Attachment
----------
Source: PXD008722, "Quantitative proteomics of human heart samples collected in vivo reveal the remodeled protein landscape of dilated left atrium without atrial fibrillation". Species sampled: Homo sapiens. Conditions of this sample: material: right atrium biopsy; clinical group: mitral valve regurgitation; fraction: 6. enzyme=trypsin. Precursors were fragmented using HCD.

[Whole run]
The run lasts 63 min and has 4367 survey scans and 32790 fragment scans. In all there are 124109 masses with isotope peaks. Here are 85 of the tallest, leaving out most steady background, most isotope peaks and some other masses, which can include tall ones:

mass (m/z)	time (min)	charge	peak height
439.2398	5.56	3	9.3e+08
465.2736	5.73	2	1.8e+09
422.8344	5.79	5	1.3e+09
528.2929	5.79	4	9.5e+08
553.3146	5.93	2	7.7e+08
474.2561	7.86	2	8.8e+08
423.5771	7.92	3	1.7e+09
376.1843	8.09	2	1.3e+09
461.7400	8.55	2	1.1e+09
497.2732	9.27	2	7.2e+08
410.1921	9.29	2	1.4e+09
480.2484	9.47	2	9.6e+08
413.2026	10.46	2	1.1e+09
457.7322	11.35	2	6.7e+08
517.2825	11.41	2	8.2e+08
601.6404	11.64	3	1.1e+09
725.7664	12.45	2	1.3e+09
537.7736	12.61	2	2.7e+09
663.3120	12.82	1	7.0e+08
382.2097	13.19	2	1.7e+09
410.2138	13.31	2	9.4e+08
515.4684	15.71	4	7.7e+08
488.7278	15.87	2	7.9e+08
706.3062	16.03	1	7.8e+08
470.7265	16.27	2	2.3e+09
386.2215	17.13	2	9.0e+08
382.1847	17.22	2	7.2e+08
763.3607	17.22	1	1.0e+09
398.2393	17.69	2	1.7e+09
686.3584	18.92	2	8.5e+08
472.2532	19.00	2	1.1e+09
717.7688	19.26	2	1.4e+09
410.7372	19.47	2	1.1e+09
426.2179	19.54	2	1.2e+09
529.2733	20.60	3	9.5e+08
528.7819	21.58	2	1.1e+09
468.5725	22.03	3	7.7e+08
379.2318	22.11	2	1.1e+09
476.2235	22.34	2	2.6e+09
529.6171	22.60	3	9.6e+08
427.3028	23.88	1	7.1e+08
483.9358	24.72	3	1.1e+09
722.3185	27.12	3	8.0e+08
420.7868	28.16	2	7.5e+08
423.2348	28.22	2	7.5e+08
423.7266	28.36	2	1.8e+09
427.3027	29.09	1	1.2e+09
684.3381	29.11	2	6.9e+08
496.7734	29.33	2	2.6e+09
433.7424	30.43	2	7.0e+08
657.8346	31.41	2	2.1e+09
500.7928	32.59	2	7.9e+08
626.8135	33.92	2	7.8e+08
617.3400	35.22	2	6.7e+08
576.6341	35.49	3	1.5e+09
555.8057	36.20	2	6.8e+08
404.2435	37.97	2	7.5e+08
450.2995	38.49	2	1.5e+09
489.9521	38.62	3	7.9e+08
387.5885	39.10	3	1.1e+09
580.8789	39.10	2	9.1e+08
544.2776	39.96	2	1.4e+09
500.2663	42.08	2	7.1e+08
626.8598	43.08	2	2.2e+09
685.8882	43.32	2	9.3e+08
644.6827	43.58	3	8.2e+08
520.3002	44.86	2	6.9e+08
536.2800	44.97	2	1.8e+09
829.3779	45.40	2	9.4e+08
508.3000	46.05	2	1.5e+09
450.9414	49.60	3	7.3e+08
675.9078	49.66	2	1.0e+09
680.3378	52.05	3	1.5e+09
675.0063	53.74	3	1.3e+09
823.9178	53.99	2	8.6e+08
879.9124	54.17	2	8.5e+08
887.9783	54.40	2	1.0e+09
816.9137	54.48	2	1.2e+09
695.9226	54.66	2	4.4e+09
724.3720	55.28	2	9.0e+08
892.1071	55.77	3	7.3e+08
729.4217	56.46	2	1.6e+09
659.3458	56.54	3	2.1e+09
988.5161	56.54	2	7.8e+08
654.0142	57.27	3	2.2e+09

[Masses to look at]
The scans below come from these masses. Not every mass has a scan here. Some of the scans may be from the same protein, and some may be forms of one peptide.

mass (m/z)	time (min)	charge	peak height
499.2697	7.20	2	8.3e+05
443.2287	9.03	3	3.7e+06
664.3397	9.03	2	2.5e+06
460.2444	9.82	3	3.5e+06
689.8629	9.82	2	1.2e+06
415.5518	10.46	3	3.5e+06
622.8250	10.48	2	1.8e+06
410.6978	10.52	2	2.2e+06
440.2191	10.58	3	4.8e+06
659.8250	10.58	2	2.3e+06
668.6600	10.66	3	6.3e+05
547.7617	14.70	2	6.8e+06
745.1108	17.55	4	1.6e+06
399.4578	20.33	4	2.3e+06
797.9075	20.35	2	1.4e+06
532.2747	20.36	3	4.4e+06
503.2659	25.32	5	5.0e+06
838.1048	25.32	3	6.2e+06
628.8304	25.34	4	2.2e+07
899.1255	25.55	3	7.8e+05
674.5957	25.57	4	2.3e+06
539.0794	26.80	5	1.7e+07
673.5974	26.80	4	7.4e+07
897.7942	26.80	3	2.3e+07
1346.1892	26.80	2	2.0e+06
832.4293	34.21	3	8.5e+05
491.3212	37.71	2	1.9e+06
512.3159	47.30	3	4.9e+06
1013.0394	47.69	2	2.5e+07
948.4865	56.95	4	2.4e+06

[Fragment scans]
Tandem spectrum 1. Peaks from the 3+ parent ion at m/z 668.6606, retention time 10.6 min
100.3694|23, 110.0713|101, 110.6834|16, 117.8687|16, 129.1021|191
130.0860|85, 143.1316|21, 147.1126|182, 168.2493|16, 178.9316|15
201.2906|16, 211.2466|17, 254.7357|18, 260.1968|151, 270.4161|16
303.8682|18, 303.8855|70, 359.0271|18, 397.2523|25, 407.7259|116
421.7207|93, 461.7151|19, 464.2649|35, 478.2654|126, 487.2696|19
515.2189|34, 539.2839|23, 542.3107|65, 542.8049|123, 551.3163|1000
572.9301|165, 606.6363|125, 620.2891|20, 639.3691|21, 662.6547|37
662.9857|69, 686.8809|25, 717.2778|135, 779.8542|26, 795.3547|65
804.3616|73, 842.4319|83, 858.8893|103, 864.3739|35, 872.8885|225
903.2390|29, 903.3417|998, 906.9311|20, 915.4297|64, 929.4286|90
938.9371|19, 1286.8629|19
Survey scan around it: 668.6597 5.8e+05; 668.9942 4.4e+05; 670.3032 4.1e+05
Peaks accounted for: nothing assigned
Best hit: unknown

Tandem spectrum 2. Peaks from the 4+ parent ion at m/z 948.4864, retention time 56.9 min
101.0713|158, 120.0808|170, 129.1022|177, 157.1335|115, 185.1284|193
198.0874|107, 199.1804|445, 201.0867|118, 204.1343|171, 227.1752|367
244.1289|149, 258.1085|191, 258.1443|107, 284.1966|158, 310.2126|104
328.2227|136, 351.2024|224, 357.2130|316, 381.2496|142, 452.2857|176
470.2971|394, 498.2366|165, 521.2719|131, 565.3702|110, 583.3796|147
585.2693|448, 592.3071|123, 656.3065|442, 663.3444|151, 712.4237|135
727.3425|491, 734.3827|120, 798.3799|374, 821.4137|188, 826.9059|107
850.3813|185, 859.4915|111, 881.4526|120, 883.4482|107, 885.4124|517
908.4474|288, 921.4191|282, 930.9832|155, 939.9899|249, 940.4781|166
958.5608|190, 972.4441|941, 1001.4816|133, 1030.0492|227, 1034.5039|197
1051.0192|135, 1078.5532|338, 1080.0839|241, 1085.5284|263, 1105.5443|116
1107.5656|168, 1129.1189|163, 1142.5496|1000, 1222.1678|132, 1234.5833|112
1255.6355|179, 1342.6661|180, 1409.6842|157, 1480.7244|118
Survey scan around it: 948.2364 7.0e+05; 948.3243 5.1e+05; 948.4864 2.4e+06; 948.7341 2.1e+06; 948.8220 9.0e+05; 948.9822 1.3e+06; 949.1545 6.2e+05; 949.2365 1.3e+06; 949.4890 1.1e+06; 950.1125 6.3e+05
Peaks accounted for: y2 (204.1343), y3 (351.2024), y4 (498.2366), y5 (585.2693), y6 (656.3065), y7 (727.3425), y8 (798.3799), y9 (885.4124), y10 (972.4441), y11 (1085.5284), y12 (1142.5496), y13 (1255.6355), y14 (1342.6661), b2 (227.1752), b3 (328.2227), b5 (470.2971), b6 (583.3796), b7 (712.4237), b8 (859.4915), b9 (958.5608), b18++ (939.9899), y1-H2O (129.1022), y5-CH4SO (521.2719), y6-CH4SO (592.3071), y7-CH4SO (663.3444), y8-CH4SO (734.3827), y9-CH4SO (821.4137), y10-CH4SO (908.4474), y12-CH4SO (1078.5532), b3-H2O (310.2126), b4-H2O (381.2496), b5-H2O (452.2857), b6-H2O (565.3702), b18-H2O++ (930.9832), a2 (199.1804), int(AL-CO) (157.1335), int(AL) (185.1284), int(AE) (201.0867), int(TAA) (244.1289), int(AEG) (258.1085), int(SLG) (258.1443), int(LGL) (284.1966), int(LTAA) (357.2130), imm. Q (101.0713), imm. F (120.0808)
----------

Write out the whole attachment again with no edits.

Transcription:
Source: PXD008722, "Quantitative proteomics of human heart samples collected in vivo reveal the remodeled protein landscape of dilated left atrium without atrial fibrillation". Species sampled: Homo sapiens. Conditions of this sample: material: right atrium biopsy; clinical group: mitral valve regurgitation; fraction: 6. enzyme=trypsin. Precursors were fragmented using HCD.

[Whole run]
The run lasts 63 min and has 4367 survey scans and 32790 fragment scans. In all there are 124109 masses with isotope peaks. Here are 85 of the tallest, leaving out most steady background, most isotope peaks and some other masses, which can include tall ones:

mass (m/z)	time (min)	charge	peak height
439.2398	5.56	3	9.3e+08
465.2736	5.73	2	1.8e+09
422.8344	5.79	5	1.3e+09
528.2929	5.79	4	9.5e+08
553.3146	5.93	2	7.7e+08
474.2561	7.86	2	8.8e+08
423.5771	7.92	3	1.7e+09
376.1843	8.09	2	1.3e+09
461.7400	8.55	2	1.1e+09
497.2732	9.27	2	7.2e+08
410.1921	9.29	2	1.4e+09
480.2484	9.47	2	9.6e+08
413.2026	10.46	2	1.1e+09
457.7322	11.35	2	6.7e+08
517.2825	11.41	2	8.2e+08
601.6404	11.64	3	1.1e+09
725.7664	12.45	2	1.3e+09
537.7736	12.61	2	2.7e+09
663.3120	12.82	1	7.0e+08
382.2097	13.19	2	1.7e+09
410.2138	13.31	2	9.4e+08
515.4684	15.71	4	7.7e+08
488.7278	15.87	2	7.9e+08
706.3062	16.03	1	7.8e+08
470.7265	16.27	2	2.3e+09
386.2215	17.13	2	9.0e+08
382.1847	17.22	2	7.2e+08
763.3607	17.22	1	1.0e+09
398.2393	17.69	2	1.7e+09
686.3584	18.92	2	8.5e+08
472.2532	19.00	2	1.1e+09
717.7688	19.26	2	1.4e+09
410.7372	19.47	2	1.1e+09
426.2179	19.54	2	1.2e+09
529.2733	20.60	3	9.5e+08
528.7819	21.58	2	1.1e+09
468.5725	22.03	3	7.7e+08
379.2318	22.11	2	1.1e+09
476.2235	22.34	2	2.6e+09
529.6171	22.60	3	9.6e+08
427.3028	23.88	1	7.1e+08
483.9358	24.72	3	1.1e+09
722.3185	27.12	3	8.0e+08
420.7868	28.16	2	7.5e+08
423.2348	28.22	2	7.5e+08
423.7266	28.36	2	1.8e+09
427.3027	29.09	1	1.2e+09
684.3381	29.11	2	6.9e+08
496.7734	29.33	2	2.6e+09
433.7424	30.43	2	7.0e+08
657.8346	31.41	2	2.1e+09
500.7928	32.59	2	7.9e+08
626.8135	33.92	2	7.8e+08
617.3400	35.22	2	6.7e+08
576.6341	35.49	3	1.5e+09
555.8057	36.20	2	6.8e+08
404.2435	37.97	2	7.5e+08
450.2995	38.49	2	1.5e+09
489.9521	38.62	3	7.9e+08
387.5885	39.10	3	1.1e+09
580.8789	39.10	2	9.1e+08
544.2776	39.96	2	1.4e+09
500.2663	42.08	2	7.1e+08
626.8598	43.08	2	2.2e+09
685.8882	43.32	2	9.3e+08
644.6827	43.58	3	8.2e+08
520.3002	44.86	2	6.9e+08
536.2800	44.97	2	1.8e+09
829.3779	45.40	2	9.4e+08
508.3000	46.05	2	1.5e+09
450.9414	49.60	3	7.3e+08
675.9078	49.66	2	1.0e+09
680.3378	52.05	3	1.5e+09
675.0063	53.74	3	1.3e+09
823.9178	53.99	2	8.6e+08
879.9124	54.17	2	8.5e+08
887.9783	54.40	2	1.0e+09
816.9137	54.48	2	1.2e+09
695.9226	54.66	2	4.4e+09
724.3720	55.28	2	9.0e+08
892.1071	55.77	3	7.3e+08
729.4217	56.46	2	1.6e+09
659.3458	56.54	3	2.1e+09
988.5161	56.54	2	7.8e+08
654.0142	57.27	3	2.2e+09

[Masses to look at]
The scans below come from these masses. Not every mass has a scan here. Some of the scans may be from the same protein, and some may be forms of one peptide.

mass (m/z)	time (min)	charge	peak height
499.2697	7.20	2	8.3e+05
443.2287	9.03	3	3.7e+06
664.3397	9.03	2	2.5e+06
460.2444	9.82	3	3.5e+06
689.8629	9.82	2	1.2e+06
415.5518	10.46	3	3.5e+06
622.8250	10.48	2	1.8e+06
410.6978	10.52	2	2.2e+06
440.2191	10.58	3	4.8e+06
659.8250	10.58	2	2.3e+06
668.6600	10.66	3	6.3e+05
547.7617	14.70	2	6.8e+06
745.1108	17.55	4	1.6e+06
399.4578	20.33	4	2.3e+06
797.9075	20.35	2	1.4e+06
532.2747	20.36	3	4.4e+06
503.2659	25.32	5	5.0e+06
838.1048	25.32	3	6.2e+06
628.8304	25.34	4	2.2e+07
899.1255	25.55	3	7.8e+05
674.5957	25.57	4	2.3e+06
539.0794	26.80	5	1.7e+07
673.5974	26.80	4	7.4e+07
897.7942	26.80	3	2.3e+07
1346.1892	26.80	2	2.0e+06
832.4293	34.21	3	8.5e+05
491.3212	37.71	2	1.9e+06
512.3159	47.30	3	4.9e+06
1013.0394	47.69	2	2.5e+07
948.4865	56.95	4	2.4e+06

[Fragment scans]
Tandem spectrum 1. Peaks from the 3+ parent ion at m/z 668.6606, retention time 10.6 min
100.3694|23, 110.0713|101, 110.6834|16, 117.8687|16, 129.1021|191
130.0860|85, 143.1316|21, 147.1126|182, 168.2493|16, 178.9316|15
201.2906|16, 211.2466|17, 254.7357|18, 260.1968|151, 270.4161|16
303.8682|18, 303.8855|70, 359.0271|18, 397.2523|25, 407.7259|116
421.7207|93, 461.7151|19, 464.2649|35, 478.2654|126, 487.2696|19
515.2189|34, 539.2839|23, 542.3107|65, 542.8049|123, 551.3163|1000
572.9301|165, 606.6363|125, 620.2891|20, 639.3691|21, 662.6547|37
662.9857|69, 686.8809|25, 717.2778|135, 779.8542|26, 795.3547|65
804.3616|73, 842.4319|83, 858.8893|103, 864.3739|35, 872.8885|225
903.2390|29, 903.3417|998, 906.9311|20, 915.4297|64, 929.4286|90
938.9371|19, 1286.8629|19
Survey scan around it: 668.6597 5.8e+05; 668.9942 4.4e+05; 670.3032 4.1e+05
Peaks accounted for: nothing assigned
Best hit: unknown

Tandem spectrum 2. Peaks from the 4+ parent ion at m/z 948.4864, retention time 56.9 min
101.0713|158, 120.0808|170, 129.1022|177, 157.1335|115, 185.1284|193
198.0874|107, 199.1804|445, 201.0867|118, 204.1343|171, 227.1752|367
244.1289|149, 258.1085|191, 258.1443|107, 284.1966|158, 310.2126|104
328.2227|136, 351.2024|224, 357.2130|316, 381.2496|142, 452.2857|176
470.2971|394, 498.2366|165, 521.2719|131, 565.3702|110, 583.3796|147
585.2693|448, 592.3071|123, 656.3065|442, 663.3444|151, 712.4237|135
727.3425|491, 734.3827|120, 798.3799|374, 821.4137|188, 826.9059|107
850.3813|185, 859.4915|111, 881.4526|120, 883.4482|107, 885.4124|517
908.4474|288, 921.4191|282, 930.9832|155, 939.9899|249, 940.4781|166
958.5608|190, 972.4441|941, 1001.4816|133, 1030.0492|227, 1034.5039|197
1051.0192|135, 1078.5532|338, 1080.0839|241, 1085.5284|263, 1105.5443|116
1107.5656|168, 1129.1189|163, 1142.5496|1000, 1222.1678|132, 1234.5833|112
1255.6355|179, 1342.6661|180, 1409.6842|157, 1480.7244|118
Survey scan around it: 948.2364 7.0e+05; 948.3243 5.1e+05; 948.4864 2.4e+06; 948.7341 2.1e+06; 948.8220 9.0e+05; 948.9822 1.3e+06; 949.1545 6.2e+05; 949.2365 1.3e+06; 949.4890 1.1e+06; 950.1125 6.3e+05
Peaks accounted for: y2 (204.1343), y3 (351.2024), y4 (498.2366), y5 (585.2693), y6 (656.3065), y7 (727.3425), y8 (798.3799), y9 (885.4124), y10 (972.4441), y11 (1085.5284), y12 (1142.5496), y13 (1255.6355), y14 (1342.6661), b2 (227.1752), b3 (328.2227), b5 (470.2971), b6 (583.3796), b7 (712.4237), b8 (859.4915), b9 (958.5608), b18++ (939.9899), y1-H2O (129.1022), y5-CH4SO (521.2719), y6-CH4SO (592.3071), y7-CH4SO (663.3444), y8-CH4SO (734.3827), y9-CH4SO (821.4137), y10-CH4SO (908.4474), y12-CH4SO (1078.5532), b3-H2O (310.2126), b4-H2O (381.2496), b5-H2O (452.2857), b6-H2O (565.3702), b18-H2O++ (930.9832), a2 (199.1804), int(AL-CO) (157.1335), int(AL) (185.1284), int(AE) (201.0867), int(TAA) (244.1289), int(AEG) (258.1085), int(SLG) (258.1443), int(LGL) (284.1966), int(LTAA) (357.2130), imm. Q (101.0713), imm. F (120.0808)